Stress fracture is a common injury among runners and athletes, or generally among people who are very active. Stress fracture is a tiny fracture on the outside of the bones. Due to its small size, stress fractures are sometimes not detectable even through an X-ray scan. However, there are ways to tell if what you have developed is a stress fracture or not on your own.
How to know if you have a stress fracture?
You can tell if you have a stress fracture if:
• There is swelling along the top of your foot. Usually the swelling progresses with time.
• For stress fractures in the feet, when you press down on to the metatarsal bones (bones in your foot directly behind the toe bones or phalanges) there’s a shooting pain.
• Bruising, along with swelling, is a particularly bad sign
This can hold true for other parts of the body such as leg or shoulders where sudden development of a radiating pain leads you to take a break from physical activity which you would normally be able to do.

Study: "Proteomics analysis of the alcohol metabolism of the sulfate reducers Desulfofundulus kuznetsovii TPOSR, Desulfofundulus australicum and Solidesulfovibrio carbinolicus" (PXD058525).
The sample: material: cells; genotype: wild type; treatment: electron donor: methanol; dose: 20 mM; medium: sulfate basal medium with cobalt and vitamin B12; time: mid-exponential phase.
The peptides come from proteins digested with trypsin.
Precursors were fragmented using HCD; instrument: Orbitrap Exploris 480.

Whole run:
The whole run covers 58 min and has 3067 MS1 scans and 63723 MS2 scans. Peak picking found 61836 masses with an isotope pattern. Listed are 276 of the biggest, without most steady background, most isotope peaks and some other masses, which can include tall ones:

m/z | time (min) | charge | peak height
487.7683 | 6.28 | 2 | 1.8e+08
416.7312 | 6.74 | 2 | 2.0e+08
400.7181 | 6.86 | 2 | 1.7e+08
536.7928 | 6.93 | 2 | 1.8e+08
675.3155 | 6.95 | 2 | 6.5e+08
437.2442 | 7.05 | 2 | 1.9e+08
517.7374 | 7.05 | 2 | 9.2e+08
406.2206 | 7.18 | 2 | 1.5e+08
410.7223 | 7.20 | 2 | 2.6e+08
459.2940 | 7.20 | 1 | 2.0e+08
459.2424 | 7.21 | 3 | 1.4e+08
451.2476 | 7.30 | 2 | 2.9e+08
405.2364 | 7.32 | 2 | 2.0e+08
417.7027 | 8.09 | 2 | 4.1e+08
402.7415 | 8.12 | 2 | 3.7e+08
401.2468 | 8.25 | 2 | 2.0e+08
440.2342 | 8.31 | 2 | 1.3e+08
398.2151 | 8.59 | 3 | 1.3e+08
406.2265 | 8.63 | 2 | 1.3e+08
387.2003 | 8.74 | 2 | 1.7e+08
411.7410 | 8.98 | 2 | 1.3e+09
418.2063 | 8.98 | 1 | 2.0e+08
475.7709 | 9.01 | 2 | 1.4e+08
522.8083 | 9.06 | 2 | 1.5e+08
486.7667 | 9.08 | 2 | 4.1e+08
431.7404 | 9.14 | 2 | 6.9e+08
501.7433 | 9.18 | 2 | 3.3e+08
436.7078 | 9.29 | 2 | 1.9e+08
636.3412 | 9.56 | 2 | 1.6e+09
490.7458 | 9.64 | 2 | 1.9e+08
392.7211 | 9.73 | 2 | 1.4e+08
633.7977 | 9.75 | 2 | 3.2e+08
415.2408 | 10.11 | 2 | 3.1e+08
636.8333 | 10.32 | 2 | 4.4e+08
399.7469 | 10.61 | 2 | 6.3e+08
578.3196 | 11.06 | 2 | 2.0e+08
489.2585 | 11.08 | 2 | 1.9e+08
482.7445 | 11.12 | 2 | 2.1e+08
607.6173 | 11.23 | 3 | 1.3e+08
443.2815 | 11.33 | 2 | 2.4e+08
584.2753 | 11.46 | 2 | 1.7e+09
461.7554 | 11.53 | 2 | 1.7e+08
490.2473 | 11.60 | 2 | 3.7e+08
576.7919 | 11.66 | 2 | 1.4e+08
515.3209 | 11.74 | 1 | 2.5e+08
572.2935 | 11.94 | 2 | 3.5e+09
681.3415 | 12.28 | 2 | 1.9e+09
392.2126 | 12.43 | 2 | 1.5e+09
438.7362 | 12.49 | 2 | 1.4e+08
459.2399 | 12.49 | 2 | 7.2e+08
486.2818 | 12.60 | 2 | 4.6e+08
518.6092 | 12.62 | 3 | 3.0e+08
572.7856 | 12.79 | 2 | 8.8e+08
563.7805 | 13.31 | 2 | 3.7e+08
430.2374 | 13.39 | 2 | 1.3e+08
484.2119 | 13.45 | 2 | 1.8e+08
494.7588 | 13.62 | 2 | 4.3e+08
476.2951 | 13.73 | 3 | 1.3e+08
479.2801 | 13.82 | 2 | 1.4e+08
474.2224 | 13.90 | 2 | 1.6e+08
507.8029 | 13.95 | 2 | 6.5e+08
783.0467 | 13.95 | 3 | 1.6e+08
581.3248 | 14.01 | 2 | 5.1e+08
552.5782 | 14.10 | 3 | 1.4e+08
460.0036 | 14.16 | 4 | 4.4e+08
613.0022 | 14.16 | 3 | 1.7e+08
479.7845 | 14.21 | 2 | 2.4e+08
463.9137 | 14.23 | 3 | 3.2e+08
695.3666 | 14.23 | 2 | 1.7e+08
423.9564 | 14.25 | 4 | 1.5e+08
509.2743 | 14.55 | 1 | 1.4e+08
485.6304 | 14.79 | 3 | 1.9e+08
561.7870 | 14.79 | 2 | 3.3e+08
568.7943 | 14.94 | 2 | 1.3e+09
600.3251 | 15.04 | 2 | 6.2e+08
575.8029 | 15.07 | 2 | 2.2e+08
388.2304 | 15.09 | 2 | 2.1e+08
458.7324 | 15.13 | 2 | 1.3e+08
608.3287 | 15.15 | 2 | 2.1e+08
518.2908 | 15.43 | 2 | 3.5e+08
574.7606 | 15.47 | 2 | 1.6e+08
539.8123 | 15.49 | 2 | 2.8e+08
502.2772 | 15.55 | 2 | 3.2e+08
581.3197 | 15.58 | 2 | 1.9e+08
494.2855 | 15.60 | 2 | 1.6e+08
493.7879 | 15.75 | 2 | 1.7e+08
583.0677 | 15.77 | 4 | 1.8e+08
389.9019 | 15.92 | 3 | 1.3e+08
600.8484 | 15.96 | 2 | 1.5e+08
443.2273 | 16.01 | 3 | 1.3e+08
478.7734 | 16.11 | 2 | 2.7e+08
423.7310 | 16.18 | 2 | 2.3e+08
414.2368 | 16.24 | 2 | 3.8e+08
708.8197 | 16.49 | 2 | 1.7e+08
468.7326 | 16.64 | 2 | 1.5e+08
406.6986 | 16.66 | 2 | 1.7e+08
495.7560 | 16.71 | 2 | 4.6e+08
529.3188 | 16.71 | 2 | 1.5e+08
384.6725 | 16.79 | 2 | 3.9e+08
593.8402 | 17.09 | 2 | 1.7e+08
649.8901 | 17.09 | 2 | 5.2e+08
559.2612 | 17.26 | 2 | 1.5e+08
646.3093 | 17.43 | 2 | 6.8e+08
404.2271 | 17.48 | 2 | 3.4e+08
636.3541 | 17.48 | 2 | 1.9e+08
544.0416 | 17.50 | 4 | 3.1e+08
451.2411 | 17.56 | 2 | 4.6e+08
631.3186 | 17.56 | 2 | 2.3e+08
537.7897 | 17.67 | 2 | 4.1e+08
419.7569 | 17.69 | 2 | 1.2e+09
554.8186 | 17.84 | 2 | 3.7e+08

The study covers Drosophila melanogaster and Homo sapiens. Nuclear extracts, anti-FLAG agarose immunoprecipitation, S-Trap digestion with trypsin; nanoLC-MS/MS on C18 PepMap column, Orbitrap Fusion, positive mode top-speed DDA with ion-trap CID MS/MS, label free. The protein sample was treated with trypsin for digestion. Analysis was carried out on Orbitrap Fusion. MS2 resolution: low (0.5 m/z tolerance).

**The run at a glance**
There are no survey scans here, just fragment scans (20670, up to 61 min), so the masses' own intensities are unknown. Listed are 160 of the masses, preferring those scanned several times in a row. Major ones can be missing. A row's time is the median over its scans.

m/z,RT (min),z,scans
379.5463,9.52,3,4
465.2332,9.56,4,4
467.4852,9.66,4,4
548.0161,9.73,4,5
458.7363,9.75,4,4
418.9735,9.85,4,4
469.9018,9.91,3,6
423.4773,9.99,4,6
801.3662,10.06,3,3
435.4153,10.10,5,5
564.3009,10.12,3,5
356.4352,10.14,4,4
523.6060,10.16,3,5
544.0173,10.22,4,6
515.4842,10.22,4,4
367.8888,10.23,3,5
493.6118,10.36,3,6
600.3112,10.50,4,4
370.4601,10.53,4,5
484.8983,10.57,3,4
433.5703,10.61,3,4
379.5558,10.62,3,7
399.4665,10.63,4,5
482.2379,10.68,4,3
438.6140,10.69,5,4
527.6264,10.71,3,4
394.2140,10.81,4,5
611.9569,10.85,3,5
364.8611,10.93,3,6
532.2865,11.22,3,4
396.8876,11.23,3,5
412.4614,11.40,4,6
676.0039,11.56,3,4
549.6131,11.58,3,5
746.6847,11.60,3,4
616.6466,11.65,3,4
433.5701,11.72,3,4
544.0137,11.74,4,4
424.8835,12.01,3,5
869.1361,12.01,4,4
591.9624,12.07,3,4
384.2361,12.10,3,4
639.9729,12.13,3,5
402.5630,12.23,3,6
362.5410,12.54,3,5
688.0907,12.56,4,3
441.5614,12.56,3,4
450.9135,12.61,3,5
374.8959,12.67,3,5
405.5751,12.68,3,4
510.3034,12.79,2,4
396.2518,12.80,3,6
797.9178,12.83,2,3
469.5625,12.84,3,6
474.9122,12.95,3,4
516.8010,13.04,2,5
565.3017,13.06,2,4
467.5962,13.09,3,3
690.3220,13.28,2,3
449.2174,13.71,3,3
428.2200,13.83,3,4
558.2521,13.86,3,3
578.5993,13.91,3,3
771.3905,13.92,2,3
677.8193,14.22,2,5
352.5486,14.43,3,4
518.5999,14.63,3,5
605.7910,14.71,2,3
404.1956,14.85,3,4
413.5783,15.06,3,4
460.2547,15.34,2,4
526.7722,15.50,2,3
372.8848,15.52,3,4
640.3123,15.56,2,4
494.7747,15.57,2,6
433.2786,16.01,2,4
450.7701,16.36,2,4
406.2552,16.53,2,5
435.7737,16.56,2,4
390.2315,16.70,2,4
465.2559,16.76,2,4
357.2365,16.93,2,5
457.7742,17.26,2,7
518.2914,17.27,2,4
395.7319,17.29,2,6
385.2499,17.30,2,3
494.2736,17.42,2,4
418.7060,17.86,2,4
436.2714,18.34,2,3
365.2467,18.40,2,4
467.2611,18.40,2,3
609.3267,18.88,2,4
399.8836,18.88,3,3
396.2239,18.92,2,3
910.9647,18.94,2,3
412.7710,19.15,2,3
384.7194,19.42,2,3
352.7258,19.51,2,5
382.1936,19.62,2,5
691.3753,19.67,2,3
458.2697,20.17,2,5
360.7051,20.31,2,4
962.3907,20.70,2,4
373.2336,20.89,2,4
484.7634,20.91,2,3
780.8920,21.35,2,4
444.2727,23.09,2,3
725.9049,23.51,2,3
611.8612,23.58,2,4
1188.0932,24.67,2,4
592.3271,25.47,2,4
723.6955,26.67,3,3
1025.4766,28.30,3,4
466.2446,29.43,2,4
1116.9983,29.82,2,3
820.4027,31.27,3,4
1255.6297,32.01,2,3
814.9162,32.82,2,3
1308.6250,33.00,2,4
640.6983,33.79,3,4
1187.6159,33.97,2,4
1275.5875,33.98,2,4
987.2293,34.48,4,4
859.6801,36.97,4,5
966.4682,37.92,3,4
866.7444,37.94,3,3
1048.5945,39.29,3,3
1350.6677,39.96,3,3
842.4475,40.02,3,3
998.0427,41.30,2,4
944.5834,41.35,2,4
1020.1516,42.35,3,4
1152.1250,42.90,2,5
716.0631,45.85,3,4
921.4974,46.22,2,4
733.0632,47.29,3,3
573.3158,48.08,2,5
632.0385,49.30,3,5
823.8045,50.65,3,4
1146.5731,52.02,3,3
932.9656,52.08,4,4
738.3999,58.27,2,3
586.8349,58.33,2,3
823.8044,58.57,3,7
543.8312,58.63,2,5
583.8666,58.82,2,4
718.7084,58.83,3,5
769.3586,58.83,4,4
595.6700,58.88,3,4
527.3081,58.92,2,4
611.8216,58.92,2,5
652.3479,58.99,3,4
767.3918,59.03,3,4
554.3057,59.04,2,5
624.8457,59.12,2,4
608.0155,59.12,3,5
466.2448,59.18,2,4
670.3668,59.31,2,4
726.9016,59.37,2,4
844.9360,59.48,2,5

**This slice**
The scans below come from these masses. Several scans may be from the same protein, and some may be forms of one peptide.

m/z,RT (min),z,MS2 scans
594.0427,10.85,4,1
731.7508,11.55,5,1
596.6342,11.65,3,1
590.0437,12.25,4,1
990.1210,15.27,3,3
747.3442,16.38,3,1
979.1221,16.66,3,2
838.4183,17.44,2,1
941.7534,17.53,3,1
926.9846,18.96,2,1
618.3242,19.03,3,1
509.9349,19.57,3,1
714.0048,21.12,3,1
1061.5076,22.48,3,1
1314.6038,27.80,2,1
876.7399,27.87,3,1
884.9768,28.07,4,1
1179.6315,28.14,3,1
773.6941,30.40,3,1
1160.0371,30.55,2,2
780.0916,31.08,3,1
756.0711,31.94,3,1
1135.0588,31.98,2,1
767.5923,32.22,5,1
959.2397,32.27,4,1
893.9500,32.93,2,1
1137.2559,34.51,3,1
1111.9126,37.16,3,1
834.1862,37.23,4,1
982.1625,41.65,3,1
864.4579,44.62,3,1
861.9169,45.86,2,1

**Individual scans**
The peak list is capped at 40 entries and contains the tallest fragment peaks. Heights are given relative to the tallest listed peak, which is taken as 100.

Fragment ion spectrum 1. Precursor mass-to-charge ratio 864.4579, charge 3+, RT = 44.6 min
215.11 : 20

Bones Most Susceptible to stress fractures
Other than these, shoulders and elbows can also develop stress fractures, especially among athletes who overwork these bones such as baseball players.
Causes of Stress fractures
There is no single defined cause for stress fractures. Normally, stress fractures develop as a result of overuse of a particular muscle. They can also be caused by sudden physical shock to a ligament or bone. Sudden changes in exercise or workout regimen can be the cause too. Other than young active individuals, postmenopausal women are also at risk of developing stress fractures due to the changes in bone density.
What you Need to do?
Most stress fractures do heal on their own, but it depends on the placement of the injury, and the precautions you have taken afterwards. When it comes to bone fractures and muscle pains, it can be difficult to identify the cause on your own. Stress fracture, even though a comparatively small injury in the start should not be taken lightly. Do not delay seeking medical help. Get checkup from an orthopedist or podiatrist as soon as possible.